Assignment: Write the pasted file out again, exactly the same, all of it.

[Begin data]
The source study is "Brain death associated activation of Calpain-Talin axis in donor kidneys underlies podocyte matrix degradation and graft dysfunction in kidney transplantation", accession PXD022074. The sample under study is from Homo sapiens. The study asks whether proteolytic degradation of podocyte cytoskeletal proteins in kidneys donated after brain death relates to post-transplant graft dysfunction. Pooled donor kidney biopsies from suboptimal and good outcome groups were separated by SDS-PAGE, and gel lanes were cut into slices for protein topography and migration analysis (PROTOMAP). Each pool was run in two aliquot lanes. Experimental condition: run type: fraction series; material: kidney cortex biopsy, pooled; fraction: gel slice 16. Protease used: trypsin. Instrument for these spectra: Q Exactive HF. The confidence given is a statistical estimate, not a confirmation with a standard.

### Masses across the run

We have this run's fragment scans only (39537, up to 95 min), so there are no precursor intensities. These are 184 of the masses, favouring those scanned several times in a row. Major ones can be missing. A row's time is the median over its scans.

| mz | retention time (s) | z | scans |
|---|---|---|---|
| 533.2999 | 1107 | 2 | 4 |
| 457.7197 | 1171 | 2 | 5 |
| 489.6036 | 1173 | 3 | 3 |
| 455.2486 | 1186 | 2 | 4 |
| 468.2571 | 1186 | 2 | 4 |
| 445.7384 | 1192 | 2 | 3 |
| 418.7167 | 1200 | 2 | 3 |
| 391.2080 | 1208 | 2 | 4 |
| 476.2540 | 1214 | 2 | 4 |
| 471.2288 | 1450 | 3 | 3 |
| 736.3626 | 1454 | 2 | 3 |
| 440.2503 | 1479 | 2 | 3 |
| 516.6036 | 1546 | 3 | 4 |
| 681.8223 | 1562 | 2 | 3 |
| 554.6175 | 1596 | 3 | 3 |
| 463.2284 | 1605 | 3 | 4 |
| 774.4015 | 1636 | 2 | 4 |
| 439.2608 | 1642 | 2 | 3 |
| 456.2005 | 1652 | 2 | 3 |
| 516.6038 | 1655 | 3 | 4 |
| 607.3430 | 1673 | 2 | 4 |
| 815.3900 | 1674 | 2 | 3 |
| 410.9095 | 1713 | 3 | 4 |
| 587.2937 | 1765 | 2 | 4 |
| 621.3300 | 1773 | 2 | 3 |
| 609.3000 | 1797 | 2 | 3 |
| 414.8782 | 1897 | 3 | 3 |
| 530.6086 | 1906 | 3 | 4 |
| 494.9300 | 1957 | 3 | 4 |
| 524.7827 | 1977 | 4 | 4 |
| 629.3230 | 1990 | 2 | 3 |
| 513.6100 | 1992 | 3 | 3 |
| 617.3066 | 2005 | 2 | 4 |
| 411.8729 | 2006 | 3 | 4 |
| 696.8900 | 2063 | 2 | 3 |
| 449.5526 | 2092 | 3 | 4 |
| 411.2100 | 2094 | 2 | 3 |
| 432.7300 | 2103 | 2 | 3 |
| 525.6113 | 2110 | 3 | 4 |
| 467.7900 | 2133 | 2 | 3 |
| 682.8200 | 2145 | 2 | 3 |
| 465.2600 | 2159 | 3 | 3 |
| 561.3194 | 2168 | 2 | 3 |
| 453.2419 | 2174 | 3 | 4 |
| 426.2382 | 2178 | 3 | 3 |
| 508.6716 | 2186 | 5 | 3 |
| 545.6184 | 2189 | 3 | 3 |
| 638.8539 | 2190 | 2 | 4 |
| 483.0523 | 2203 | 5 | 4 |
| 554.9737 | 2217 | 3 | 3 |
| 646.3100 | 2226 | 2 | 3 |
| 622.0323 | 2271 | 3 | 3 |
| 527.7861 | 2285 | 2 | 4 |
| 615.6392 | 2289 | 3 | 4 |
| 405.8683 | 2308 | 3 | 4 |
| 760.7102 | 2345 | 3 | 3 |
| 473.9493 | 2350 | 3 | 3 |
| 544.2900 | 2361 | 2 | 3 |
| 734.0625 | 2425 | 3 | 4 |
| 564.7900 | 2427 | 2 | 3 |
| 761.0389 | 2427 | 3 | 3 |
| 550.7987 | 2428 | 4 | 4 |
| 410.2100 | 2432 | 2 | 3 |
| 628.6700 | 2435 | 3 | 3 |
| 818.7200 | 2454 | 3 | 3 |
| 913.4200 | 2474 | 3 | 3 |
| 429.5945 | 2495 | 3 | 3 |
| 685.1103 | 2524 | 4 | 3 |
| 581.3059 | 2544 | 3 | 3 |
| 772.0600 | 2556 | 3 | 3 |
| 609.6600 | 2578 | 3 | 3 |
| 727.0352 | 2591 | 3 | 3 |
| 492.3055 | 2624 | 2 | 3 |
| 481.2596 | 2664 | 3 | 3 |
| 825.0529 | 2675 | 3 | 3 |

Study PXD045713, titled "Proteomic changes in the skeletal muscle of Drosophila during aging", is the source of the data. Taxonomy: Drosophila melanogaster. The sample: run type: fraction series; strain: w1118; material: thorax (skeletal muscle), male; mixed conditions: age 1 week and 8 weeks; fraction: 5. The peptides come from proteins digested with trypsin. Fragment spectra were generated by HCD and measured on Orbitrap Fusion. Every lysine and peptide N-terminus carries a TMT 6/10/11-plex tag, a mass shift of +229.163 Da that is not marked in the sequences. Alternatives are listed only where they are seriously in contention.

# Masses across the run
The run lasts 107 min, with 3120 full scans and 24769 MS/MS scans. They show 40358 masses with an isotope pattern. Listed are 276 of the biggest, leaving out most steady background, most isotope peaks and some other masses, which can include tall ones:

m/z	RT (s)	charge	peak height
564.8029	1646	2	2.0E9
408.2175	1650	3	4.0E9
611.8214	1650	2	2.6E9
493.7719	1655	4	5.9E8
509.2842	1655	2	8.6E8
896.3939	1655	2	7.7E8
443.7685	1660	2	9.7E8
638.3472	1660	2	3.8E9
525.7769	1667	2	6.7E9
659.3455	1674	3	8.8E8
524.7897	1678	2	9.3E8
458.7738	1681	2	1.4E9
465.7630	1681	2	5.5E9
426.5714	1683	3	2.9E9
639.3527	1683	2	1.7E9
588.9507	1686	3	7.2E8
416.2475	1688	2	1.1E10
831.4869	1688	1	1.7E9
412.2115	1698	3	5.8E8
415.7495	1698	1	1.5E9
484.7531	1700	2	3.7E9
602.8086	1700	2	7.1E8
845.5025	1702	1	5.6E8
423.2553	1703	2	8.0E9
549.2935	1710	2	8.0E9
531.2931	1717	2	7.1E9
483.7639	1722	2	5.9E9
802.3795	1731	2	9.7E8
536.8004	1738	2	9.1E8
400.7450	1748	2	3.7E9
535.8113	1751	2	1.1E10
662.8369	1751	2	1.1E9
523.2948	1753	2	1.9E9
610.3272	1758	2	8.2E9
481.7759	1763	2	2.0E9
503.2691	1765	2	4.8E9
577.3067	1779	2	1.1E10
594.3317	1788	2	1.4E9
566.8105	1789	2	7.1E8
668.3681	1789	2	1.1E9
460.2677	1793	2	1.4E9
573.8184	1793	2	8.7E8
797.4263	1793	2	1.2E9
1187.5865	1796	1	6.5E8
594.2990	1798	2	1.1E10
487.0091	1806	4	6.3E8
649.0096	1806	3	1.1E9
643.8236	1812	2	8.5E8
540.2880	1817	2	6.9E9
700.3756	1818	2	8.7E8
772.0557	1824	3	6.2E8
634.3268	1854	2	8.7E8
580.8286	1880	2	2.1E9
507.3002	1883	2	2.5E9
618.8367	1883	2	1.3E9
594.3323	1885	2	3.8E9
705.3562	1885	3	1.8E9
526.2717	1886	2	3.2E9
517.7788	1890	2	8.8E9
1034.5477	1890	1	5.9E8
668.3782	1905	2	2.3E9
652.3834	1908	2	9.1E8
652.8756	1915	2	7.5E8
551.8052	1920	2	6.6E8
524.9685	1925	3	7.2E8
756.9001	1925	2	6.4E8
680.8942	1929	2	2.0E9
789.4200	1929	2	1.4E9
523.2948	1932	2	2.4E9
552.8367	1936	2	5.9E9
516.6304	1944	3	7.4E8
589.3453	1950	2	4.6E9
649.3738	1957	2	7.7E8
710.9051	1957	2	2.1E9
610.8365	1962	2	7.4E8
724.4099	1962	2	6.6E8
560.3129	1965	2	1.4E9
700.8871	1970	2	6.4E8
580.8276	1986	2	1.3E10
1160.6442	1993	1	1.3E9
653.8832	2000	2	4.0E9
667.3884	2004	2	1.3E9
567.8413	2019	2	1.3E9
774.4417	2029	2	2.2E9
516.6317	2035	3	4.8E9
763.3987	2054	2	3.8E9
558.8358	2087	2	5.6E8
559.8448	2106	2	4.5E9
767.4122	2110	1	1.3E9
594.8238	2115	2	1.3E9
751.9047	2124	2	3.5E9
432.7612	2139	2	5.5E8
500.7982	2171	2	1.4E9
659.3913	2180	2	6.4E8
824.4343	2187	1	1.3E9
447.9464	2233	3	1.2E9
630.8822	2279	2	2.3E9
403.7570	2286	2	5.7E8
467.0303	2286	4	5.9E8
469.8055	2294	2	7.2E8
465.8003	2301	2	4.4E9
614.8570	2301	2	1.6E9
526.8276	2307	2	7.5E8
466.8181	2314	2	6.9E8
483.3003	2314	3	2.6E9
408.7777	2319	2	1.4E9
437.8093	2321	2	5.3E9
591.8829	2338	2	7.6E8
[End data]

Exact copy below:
The source study is "Brain death associated activation of Calpain-Talin axis in donor kidneys underlies podocyte matrix degradation and graft dysfunction in kidney transplantation", accession PXD022074. The sample under study is from Homo sapiens. The study asks whether proteolytic degradation of podocyte cytoskeletal proteins in kidneys donated after brain death relates to post-transplant graft dysfunction. Pooled donor kidney biopsies from suboptimal and good outcome groups were separated by SDS-PAGE, and gel lanes were cut into slices for protein topography and migration analysis (PROTOMAP). Each pool was run in two aliquot lanes. Experimental condition: run type: fraction series; material: kidney cortex biopsy, pooled; fraction: gel slice 16. Protease used: trypsin. Instrument for these spectra: Q Exactive HF. The confidence given is a statistical estimate, not a confirmation with a standard.

### Masses across the run

We have this run's fragment scans only (39537, up to 95 min), so there are no precursor intensities. These are 184 of the masses, favouring those scanned several times in a row. Major ones can be missing. A row's time is the median over its scans.

| mz | retention time (s) | z | scans |
|---|---|---|---|
| 533.2999 | 1107 | 2 | 4 |
| 457.7197 | 1171 | 2 | 5 |
| 489.6036 | 1173 | 3 | 3 |
| 455.2486 | 1186 | 2 | 4 |
| 468.2571 | 1186 | 2 | 4 |
| 445.7384 | 1192 | 2 | 3 |
| 418.7167 | 1200 | 2 | 3 |
| 391.2080 | 1208 | 2 | 4 |
| 476.2540 | 1214 | 2 | 4 |
| 471.2288 | 1450 | 3 | 3 |
| 736.3626 | 1454 | 2 | 3 |
| 440.2503 | 1479 | 2 | 3 |
| 516.6036 | 1546 | 3 | 4 |
| 681.8223 | 1562 | 2 | 3 |
| 554.6175 | 1596 | 3 | 3 |
| 463.2284 | 1605 | 3 | 4 |
| 774.4015 | 1636 | 2 | 4 |
| 439.2608 | 1642 | 2 | 3 |
| 456.2005 | 1652 | 2 | 3 |
| 516.6038 | 1655 | 3 | 4 |
| 607.3430 | 1673 | 2 | 4 |
| 815.3900 | 1674 | 2 | 3 |
| 410.9095 | 1713 | 3 | 4 |
| 587.2937 | 1765 | 2 | 4 |
| 621.3300 | 1773 | 2 | 3 |
| 609.3000 | 1797 | 2 | 3 |
| 414.8782 | 1897 | 3 | 3 |
| 530.6086 | 1906 | 3 | 4 |
| 494.9300 | 1957 | 3 | 4 |
| 524.7827 | 1977 | 4 | 4 |
| 629.3230 | 1990 | 2 | 3 |
| 513.6100 | 1992 | 3 | 3 |
| 617.3066 | 2005 | 2 | 4 |
| 411.8729 | 2006 | 3 | 4 |
| 696.8900 | 2063 | 2 | 3 |
| 449.5526 | 2092 | 3 | 4 |
| 411.2100 | 2094 | 2 | 3 |
| 432.7300 | 2103 | 2 | 3 |
| 525.6113 | 2110 | 3 | 4 |
| 467.7900 | 2133 | 2 | 3 |
| 682.8200 | 2145 | 2 | 3 |
| 465.2600 | 2159 | 3 | 3 |
| 561.3194 | 2168 | 2 | 3 |
| 453.2419 | 2174 | 3 | 4 |
| 426.2382 | 2178 | 3 | 3 |
| 508.6716 | 2186 | 5 | 3 |
| 545.6184 | 2189 | 3 | 3 |
| 638.8539 | 2190 | 2 | 4 |
| 483.0523 | 2203 | 5 | 4 |
| 554.9737 | 2217 | 3 | 3 |
| 646.3100 | 2226 | 2 | 3 |
| 622.0323 | 2271 | 3 | 3 |
| 527.7861 | 2285 | 2 | 4 |
| 615.6392 | 2289 | 3 | 4 |
| 405.8683 | 2308 | 3 | 4 |
| 760.7102 | 2345 | 3 | 3 |
| 473.9493 | 2350 | 3 | 3 |
| 544.2900 | 2361 | 2 | 3 |
| 734.0625 | 2425 | 3 | 4 |
| 564.7900 | 2427 | 2 | 3 |
| 761.0389 | 2427 | 3 | 3 |
| 550.7987 | 2428 | 4 | 4 |
| 410.2100 | 2432 | 2 | 3 |
| 628.6700 | 2435 | 3 | 3 |
| 818.7200 | 2454 | 3 | 3 |
| 913.4200 | 2474 | 3 | 3 |
| 429.5945 | 2495 | 3 | 3 |
| 685.1103 | 2524 | 4 | 3 |
| 581.3059 | 2544 | 3 | 3 |
| 772.0600 | 2556 | 3 | 3 |
| 609.6600 | 2578 | 3 | 3 |
| 727.0352 | 2591 | 3 | 3 |
| 492.3055 | 2624 | 2 | 3 |
| 481.2596 | 2664 | 3 | 3 |
| 825.0529 | 2675 | 3 | 3 |

Study PXD045713, titled "Proteomic changes in the skeletal muscle of Drosophila during aging", is the source of the data. Taxonomy: Drosophila melanogaster. The sample: run type: fraction series; strain: w1118; material: thorax (skeletal muscle), male; mixed conditions: age 1 week and 8 weeks; fraction: 5. The peptides come from proteins digested with trypsin. Fragment spectra were generated by HCD and measured on Orbitrap Fusion. Every lysine and peptide N-terminus carries a TMT 6/10/11-plex tag, a mass shift of +229.163 Da that is not marked in the sequences. Alternatives are listed only where they are seriously in contention.

# Masses across the run
The run lasts 107 min, with 3120 full scans and 24769 MS/MS scans. They show 40358 masses with an isotope pattern. Listed are 276 of the biggest, leaving out most steady background, most isotope peaks and some other masses, which can include tall ones:

m/z	RT (s)	charge	peak height
564.8029	1646	2	2.0E9
408.2175	1650	3	4.0E9
611.8214	1650	2	2.6E9
493.7719	1655	4	5.9E8
509.2842	1655	2	8.6E8
896.3939	1655	2	7.7E8
443.7685	1660	2	9.7E8
638.3472	1660	2	3.8E9
525.7769	1667	2	6.7E9
659.3455	1674	3	8.8E8
524.7897	1678	2	9.3E8
458.7738	1681	2	1.4E9
465.7630	1681	2	5.5E9
426.5714	1683	3	2.9E9
639.3527	1683	2	1.7E9
588.9507	1686	3	7.2E8
416.2475	1688	2	1.1E10
831.4869	1688	1	1.7E9
412.2115	1698	3	5.8E8
415.7495	1698	1	1.5E9
484.7531	1700	2	3.7E9
602.8086	1700	2	7.1E8
845.5025	1702	1	5.6E8
423.2553	1703	2	8.0E9
549.2935	1710	2	8.0E9
531.2931	1717	2	7.1E9
483.7639	1722	2	5.9E9
802.3795	1731	2	9.7E8
536.8004	1738	2	9.1E8
400.7450	1748	2	3.7E9
535.8113	1751	2	1.1E10
662.8369	1751	2	1.1E9
523.2948	1753	2	1.9E9
610.3272	1758	2	8.2E9
481.7759	1763	2	2.0E9
503.2691	1765	2	4.8E9
577.3067	1779	2	1.1E10
594.3317	1788	2	1.4E9
566.8105	1789	2	7.1E8
668.3681	1789	2	1.1E9
460.2677	1793	2	1.4E9
573.8184	1793	2	8.7E8
797.4263	1793	2	1.2E9
1187.5865	1796	1	6.5E8
594.2990	1798	2	1.1E10
487.0091	1806	4	6.3E8
649.0096	1806	3	1.1E9
643.8236	1812	2	8.5E8
540.2880	1817	2	6.9E9
700.3756	1818	2	8.7E8
772.0557	1824	3	6.2E8
634.3268	1854	2	8.7E8
580.8286	1880	2	2.1E9
507.3002	1883	2	2.5E9
618.8367	1883	2	1.3E9
594.3323	1885	2	3.8E9
705.3562	1885	3	1.8E9
526.2717	1886	2	3.2E9
517.7788	1890	2	8.8E9
1034.5477	1890	1	5.9E8
668.3782	1905	2	2.3E9
652.3834	1908	2	9.1E8
652.8756	1915	2	7.5E8
551.8052	1920	2	6.6E8
524.9685	1925	3	7.2E8
756.9001	1925	2	6.4E8
680.8942	1929	2	2.0E9
789.4200	1929	2	1.4E9
523.2948	1932	2	2.4E9
552.8367	1936	2	5.9E9
516.6304	1944	3	7.4E8
589.3453	1950	2	4.6E9
649.3738	1957	2	7.7E8
710.9051	1957	2	2.1E9
610.8365	1962	2	7.4E8
724.4099	1962	2	6.6E8
560.3129	1965	2	1.4E9
700.8871	1970	2	6.4E8
580.8276	1986	2	1.3E10
1160.6442	1993	1	1.3E9
653.8832	2000	2	4.0E9
667.3884	2004	2	1.3E9
567.8413	2019	2	1.3E9
774.4417	2029	2	2.2E9
516.6317	2035	3	4.8E9
763.3987	2054	2	3.8E9
558.8358	2087	2	5.6E8
559.8448	2106	2	4.5E9
767.4122	2110	1	1.3E9
594.8238	2115	2	1.3E9
751.9047	2124	2	3.5E9
432.7612	2139	2	5.5E8
500.7982	2171	2	1.4E9
659.3913	2180	2	6.4E8
824.4343	2187	1	1.3E9
447.9464	2233	3	1.2E9
630.8822	2279	2	2.3E9
403.7570	2286	2	5.7E8
467.0303	2286	4	5.9E8
469.8055	2294	2	7.2E8
465.8003	2301	2	4.4E9
614.8570	2301	2	1.6E9
526.8276	2307	2	7.5E8
466.8181	2314	2	6.9E8
483.3003	2314	3	2.6E9
408.7777	2319	2	1.4E9
437.8093	2321	2	5.3E9
591.8829	2338	2	7.6E8